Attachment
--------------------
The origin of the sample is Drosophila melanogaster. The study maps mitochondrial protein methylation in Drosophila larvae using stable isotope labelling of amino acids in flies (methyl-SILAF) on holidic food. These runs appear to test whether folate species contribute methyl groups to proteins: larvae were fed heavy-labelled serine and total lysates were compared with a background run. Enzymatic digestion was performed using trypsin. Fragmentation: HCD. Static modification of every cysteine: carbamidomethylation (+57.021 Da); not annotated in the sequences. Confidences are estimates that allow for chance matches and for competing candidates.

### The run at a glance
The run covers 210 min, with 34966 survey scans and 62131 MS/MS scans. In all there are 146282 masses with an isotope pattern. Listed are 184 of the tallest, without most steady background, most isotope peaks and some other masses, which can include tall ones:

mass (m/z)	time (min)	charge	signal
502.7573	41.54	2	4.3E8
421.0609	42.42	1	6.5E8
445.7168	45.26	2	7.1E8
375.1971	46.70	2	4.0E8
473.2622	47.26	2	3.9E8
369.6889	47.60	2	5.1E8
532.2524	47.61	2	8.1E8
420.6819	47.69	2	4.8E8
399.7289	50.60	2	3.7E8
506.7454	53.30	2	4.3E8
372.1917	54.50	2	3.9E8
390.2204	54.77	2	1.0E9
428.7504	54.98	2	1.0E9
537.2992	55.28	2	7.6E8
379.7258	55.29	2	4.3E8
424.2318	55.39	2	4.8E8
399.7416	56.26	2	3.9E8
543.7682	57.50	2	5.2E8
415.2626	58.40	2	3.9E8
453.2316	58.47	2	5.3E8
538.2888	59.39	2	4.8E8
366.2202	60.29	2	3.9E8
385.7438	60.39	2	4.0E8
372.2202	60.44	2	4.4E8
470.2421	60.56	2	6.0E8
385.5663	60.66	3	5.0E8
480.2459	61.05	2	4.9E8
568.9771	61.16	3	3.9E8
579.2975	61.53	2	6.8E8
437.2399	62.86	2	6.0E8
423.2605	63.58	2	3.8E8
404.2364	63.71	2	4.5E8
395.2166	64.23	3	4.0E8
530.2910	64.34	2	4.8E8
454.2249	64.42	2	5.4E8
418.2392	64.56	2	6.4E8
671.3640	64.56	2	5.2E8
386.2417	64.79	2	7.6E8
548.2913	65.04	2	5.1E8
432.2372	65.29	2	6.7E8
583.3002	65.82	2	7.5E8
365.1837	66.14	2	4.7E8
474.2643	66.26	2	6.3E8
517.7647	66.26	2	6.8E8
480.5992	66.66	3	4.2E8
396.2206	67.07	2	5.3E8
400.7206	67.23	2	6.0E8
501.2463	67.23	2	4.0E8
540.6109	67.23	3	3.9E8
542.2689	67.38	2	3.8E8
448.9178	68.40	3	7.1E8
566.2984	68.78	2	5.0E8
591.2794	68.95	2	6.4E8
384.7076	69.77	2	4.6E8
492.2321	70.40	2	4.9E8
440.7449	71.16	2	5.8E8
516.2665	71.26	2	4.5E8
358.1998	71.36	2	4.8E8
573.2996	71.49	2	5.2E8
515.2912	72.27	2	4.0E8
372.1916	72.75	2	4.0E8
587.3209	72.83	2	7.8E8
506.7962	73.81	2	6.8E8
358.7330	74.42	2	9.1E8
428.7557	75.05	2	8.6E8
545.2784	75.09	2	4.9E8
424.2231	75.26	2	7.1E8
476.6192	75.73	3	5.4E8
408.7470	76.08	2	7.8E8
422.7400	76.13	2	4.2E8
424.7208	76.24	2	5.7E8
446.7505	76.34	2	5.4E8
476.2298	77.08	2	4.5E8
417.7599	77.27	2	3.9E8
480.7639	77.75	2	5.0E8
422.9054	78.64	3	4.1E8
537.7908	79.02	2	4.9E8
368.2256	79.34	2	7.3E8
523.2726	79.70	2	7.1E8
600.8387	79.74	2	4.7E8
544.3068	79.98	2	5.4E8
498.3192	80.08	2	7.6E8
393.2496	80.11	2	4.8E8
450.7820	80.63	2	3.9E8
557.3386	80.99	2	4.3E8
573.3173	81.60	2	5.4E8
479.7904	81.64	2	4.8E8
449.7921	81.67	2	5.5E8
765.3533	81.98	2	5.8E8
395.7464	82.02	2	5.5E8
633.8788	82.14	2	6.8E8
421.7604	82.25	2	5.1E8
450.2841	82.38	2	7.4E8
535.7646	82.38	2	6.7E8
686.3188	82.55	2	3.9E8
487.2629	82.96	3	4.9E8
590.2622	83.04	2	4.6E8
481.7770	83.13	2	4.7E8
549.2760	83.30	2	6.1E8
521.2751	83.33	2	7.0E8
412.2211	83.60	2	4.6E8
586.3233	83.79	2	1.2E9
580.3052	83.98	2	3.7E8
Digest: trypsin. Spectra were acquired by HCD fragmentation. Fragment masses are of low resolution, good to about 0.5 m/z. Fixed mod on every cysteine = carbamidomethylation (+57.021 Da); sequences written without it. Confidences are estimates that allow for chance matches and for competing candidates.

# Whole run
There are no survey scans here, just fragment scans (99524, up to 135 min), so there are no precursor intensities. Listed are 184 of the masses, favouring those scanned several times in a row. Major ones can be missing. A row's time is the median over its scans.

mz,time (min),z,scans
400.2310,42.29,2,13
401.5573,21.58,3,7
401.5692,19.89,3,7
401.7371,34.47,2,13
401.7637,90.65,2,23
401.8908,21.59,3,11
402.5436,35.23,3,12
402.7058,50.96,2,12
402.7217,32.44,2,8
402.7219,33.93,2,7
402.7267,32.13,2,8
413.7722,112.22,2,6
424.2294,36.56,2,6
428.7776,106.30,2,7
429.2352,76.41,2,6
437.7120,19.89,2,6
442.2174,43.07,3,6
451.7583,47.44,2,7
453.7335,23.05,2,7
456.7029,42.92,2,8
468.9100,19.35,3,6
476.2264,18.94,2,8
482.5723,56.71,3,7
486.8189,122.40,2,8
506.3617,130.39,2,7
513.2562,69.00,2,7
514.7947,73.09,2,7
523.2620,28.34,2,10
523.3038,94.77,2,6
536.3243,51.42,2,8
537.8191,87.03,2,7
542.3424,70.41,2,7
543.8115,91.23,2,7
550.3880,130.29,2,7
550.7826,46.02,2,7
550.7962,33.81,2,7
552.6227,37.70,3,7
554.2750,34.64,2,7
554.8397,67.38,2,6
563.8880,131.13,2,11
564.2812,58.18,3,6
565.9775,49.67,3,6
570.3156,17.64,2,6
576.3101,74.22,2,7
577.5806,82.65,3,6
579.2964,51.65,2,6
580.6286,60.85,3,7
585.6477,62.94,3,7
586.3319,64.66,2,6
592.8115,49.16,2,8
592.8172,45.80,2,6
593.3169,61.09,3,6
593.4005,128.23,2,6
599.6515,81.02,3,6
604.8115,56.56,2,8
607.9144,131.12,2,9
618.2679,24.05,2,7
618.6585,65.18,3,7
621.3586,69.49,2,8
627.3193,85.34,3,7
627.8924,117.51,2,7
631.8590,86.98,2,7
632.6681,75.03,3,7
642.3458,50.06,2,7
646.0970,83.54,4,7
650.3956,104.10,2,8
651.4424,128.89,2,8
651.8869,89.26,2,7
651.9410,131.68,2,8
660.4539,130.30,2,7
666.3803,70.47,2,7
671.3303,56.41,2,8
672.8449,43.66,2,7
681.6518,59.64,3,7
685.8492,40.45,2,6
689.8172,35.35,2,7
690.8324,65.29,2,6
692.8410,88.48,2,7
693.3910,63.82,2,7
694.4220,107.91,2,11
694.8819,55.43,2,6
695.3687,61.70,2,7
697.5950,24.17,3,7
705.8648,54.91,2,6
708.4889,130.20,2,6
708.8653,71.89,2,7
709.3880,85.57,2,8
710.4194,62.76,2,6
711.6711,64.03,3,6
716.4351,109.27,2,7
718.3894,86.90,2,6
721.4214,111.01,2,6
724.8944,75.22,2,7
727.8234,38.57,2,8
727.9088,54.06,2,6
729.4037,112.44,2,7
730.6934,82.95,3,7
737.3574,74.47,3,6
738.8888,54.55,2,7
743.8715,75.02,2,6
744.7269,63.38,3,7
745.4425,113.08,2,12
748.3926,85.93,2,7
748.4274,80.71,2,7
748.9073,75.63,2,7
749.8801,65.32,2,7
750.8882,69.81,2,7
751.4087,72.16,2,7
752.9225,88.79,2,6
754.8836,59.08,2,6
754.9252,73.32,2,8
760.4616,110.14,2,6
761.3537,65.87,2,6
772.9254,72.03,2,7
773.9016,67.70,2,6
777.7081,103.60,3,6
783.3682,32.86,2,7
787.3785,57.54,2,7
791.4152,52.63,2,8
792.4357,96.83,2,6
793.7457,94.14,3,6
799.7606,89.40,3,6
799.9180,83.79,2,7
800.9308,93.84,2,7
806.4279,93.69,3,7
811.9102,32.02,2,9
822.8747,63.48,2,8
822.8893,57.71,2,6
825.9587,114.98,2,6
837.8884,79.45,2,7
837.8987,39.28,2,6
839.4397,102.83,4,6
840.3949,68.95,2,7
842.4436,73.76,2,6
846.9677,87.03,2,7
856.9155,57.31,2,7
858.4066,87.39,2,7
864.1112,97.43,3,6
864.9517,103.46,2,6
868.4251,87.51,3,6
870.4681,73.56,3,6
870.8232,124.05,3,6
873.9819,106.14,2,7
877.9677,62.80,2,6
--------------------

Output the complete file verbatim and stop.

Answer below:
The origin of the sample is Drosophila melanogaster. The study maps mitochondrial protein methylation in Drosophila larvae using stable isotope labelling of amino acids in flies (methyl-SILAF) on holidic food. These runs appear to test whether folate species contribute methyl groups to proteins: larvae were fed heavy-labelled serine and total lysates were compared with a background run. Enzymatic digestion was performed using trypsin. Fragmentation: HCD. Static modification of every cysteine: carbamidomethylation (+57.021 Da); not annotated in the sequences. Confidences are estimates that allow for chance matches and for competing candidates.

### The run at a glance
The run covers 210 min, with 34966 survey scans and 62131 MS/MS scans. In all there are 146282 masses with an isotope pattern. Listed are 184 of the tallest, without most steady background, most isotope peaks and some other masses, which can include tall ones:

mass (m/z)	time (min)	charge	signal
502.7573	41.54	2	4.3E8
421.0609	42.42	1	6.5E8
445.7168	45.26	2	7.1E8
375.1971	46.70	2	4.0E8
473.2622	47.26	2	3.9E8
369.6889	47.60	2	5.1E8
532.2524	47.61	2	8.1E8
420.6819	47.69	2	4.8E8
399.7289	50.60	2	3.7E8
506.7454	53.30	2	4.3E8
372.1917	54.50	2	3.9E8
390.2204	54.77	2	1.0E9
428.7504	54.98	2	1.0E9
537.2992	55.28	2	7.6E8
379.7258	55.29	2	4.3E8
424.2318	55.39	2	4.8E8
399.7416	56.26	2	3.9E8
543.7682	57.50	2	5.2E8
415.2626	58.40	2	3.9E8
453.2316	58.47	2	5.3E8
538.2888	59.39	2	4.8E8
366.2202	60.29	2	3.9E8
385.7438	60.39	2	4.0E8
372.2202	60.44	2	4.4E8
470.2421	60.56	2	6.0E8
385.5663	60.66	3	5.0E8
480.2459	61.05	2	4.9E8
568.9771	61.16	3	3.9E8
579.2975	61.53	2	6.8E8
437.2399	62.86	2	6.0E8
423.2605	63.58	2	3.8E8
404.2364	63.71	2	4.5E8
395.2166	64.23	3	4.0E8
530.2910	64.34	2	4.8E8
454.2249	64.42	2	5.4E8
418.2392	64.56	2	6.4E8
671.3640	64.56	2	5.2E8
386.2417	64.79	2	7.6E8
548.2913	65.04	2	5.1E8
432.2372	65.29	2	6.7E8
583.3002	65.82	2	7.5E8
365.1837	66.14	2	4.7E8
474.2643	66.26	2	6.3E8
517.7647	66.26	2	6.8E8
480.5992	66.66	3	4.2E8
396.2206	67.07	2	5.3E8
400.7206	67.23	2	6.0E8
501.2463	67.23	2	4.0E8
540.6109	67.23	3	3.9E8
542.2689	67.38	2	3.8E8
448.9178	68.40	3	7.1E8
566.2984	68.78	2	5.0E8
591.2794	68.95	2	6.4E8
384.7076	69.77	2	4.6E8
492.2321	70.40	2	4.9E8
440.7449	71.16	2	5.8E8
516.2665	71.26	2	4.5E8
358.1998	71.36	2	4.8E8
573.2996	71.49	2	5.2E8
515.2912	72.27	2	4.0E8
372.1916	72.75	2	4.0E8
587.3209	72.83	2	7.8E8
506.7962	73.81	2	6.8E8
358.7330	74.42	2	9.1E8
428.7557	75.05	2	8.6E8
545.2784	75.09	2	4.9E8
424.2231	75.26	2	7.1E8
476.6192	75.73	3	5.4E8
408.7470	76.08	2	7.8E8
422.7400	76.13	2	4.2E8
424.7208	76.24	2	5.7E8
446.7505	76.34	2	5.4E8
476.2298	77.08	2	4.5E8
417.7599	77.27	2	3.9E8
480.7639	77.75	2	5.0E8
422.9054	78.64	3	4.1E8
537.7908	79.02	2	4.9E8
368.2256	79.34	2	7.3E8
523.2726	79.70	2	7.1E8
600.8387	79.74	2	4.7E8
544.3068	79.98	2	5.4E8
498.3192	80.08	2	7.6E8
393.2496	80.11	2	4.8E8
450.7820	80.63	2	3.9E8
557.3386	80.99	2	4.3E8
573.3173	81.60	2	5.4E8
479.7904	81.64	2	4.8E8
449.7921	81.67	2	5.5E8
765.3533	81.98	2	5.8E8
395.7464	82.02	2	5.5E8
633.8788	82.14	2	6.8E8
421.7604	82.25	2	5.1E8
450.2841	82.38	2	7.4E8
535.7646	82.38	2	6.7E8
686.3188	82.55	2	3.9E8
487.2629	82.96	3	4.9E8
590.2622	83.04	2	4.6E8
481.7770	83.13	2	4.7E8
549.2760	83.30	2	6.1E8
521.2751	83.33	2	7.0E8
412.2211	83.60	2	4.6E8
586.3233	83.79	2	1.2E9
580.3052	83.98	2	3.7E8
Digest: trypsin. Spectra were acquired by HCD fragmentation. Fragment masses are of low resolution, good to about 0.5 m/z. Fixed mod on every cysteine = carbamidomethylation (+57.021 Da); sequences written without it. Confidences are estimates that allow for chance matches and for competing candidates.

# Whole run
There are no survey scans here, just fragment scans (99524, up to 135 min), so there are no precursor intensities. Listed are 184 of the masses, favouring those scanned several times in a row. Major ones can be missing. A row's time is the median over its scans.

mz,time (min),z,scans
400.2310,42.29,2,13
401.5573,21.58,3,7
401.5692,19.89,3,7
401.7371,34.47,2,13
401.7637,90.65,2,23
401.8908,21.59,3,11
402.5436,35.23,3,12
402.7058,50.96,2,12
402.7217,32.44,2,8
402.7219,33.93,2,7
402.7267,32.13,2,8
413.7722,112.22,2,6
424.2294,36.56,2,6
428.7776,106.30,2,7
429.2352,76.41,2,6
437.7120,19.89,2,6
442.2174,43.07,3,6
451.7583,47.44,2,7
453.7335,23.05,2,7
456.7029,42.92,2,8
468.9100,19.35,3,6
476.2264,18.94,2,8
482.5723,56.71,3,7
486.8189,122.40,2,8
506.3617,130.39,2,7
513.2562,69.00,2,7
514.7947,73.09,2,7
523.2620,28.34,2,10
523.3038,94.77,2,6
536.3243,51.42,2,8
537.8191,87.03,2,7
542.3424,70.41,2,7
543.8115,91.23,2,7
550.3880,130.29,2,7
550.7826,46.02,2,7
550.7962,33.81,2,7
552.6227,37.70,3,7
554.2750,34.64,2,7
554.8397,67.38,2,6
563.8880,131.13,2,11
564.2812,58.18,3,6
565.9775,49.67,3,6
570.3156,17.64,2,6
576.3101,74.22,2,7
577.5806,82.65,3,6
579.2964,51.65,2,6
580.6286,60.85,3,7
585.6477,62.94,3,7
586.3319,64.66,2,6
592.8115,49.16,2,8
592.8172,45.80,2,6
593.3169,61.09,3,6
593.4005,128.23,2,6
599.6515,81.02,3,6
604.8115,56.56,2,8
607.9144,131.12,2,9
618.2679,24.05,2,7
618.6585,65.18,3,7
621.3586,69.49,2,8
627.3193,85.34,3,7
627.8924,117.51,2,7
631.8590,86.98,2,7
632.6681,75.03,3,7
642.3458,50.06,2,7
646.0970,83.54,4,7
650.3956,104.10,2,8
651.4424,128.89,2,8
651.8869,89.26,2,7
651.9410,131.68,2,8
660.4539,130.30,2,7
666.3803,70.47,2,7
671.3303,56.41,2,8
672.8449,43.66,2,7
681.6518,59.64,3,7
685.8492,40.45,2,6
689.8172,35.35,2,7
690.8324,65.29,2,6
692.8410,88.48,2,7
693.3910,63.82,2,7
694.4220,107.91,2,11
694.8819,55.43,2,6
695.3687,61.70,2,7
697.5950,24.17,3,7
705.8648,54.91,2,6
708.4889,130.20,2,6
708.8653,71.89,2,7
709.3880,85.57,2,8
710.4194,62.76,2,6
711.6711,64.03,3,6
716.4351,109.27,2,7
718.3894,86.90,2,6
721.4214,111.01,2,6
724.8944,75.22,2,7
727.8234,38.57,2,8
727.9088,54.06,2,6
729.4037,112.44,2,7
730.6934,82.95,3,7
737.3574,74.47,3,6
738.8888,54.55,2,7
743.8715,75.02,2,6
744.7269,63.38,3,7
745.4425,113.08,2,12
748.3926,85.93,2,7
748.4274,80.71,2,7
748.9073,75.63,2,7
749.8801,65.32,2,7
750.8882,69.81,2,7
751.4087,72.16,2,7
752.9225,88.79,2,6
754.8836,59.08,2,6
754.9252,73.32,2,8
760.4616,110.14,2,6
761.3537,65.87,2,6
772.9254,72.03,2,7
773.9016,67.70,2,6
777.7081,103.60,3,6
783.3682,32.86,2,7
787.3785,57.54,2,7
791.4152,52.63,2,8
792.4357,96.83,2,6
793.7457,94.14,3,6
799.7606,89.40,3,6
799.9180,83.79,2,7
800.9308,93.84,2,7
806.4279,93.69,3,7
811.9102,32.02,2,9
822.8747,63.48,2,8
822.8893,57.71,2,6
825.9587,114.98,2,6
837.8884,79.45,2,7
837.8987,39.28,2,6
839.4397,102.83,4,6
840.3949,68.95,2,7
842.4436,73.76,2,6
846.9677,87.03,2,7
856.9155,57.31,2,7
858.4066,87.39,2,7
864.1112,97.43,3,6
864.9517,103.46,2,6
868.4251,87.51,3,6
870.4681,73.56,3,6
870.8232,124.05,3,6
873.9819,106.14,2,7
877.9677,62.80,2,6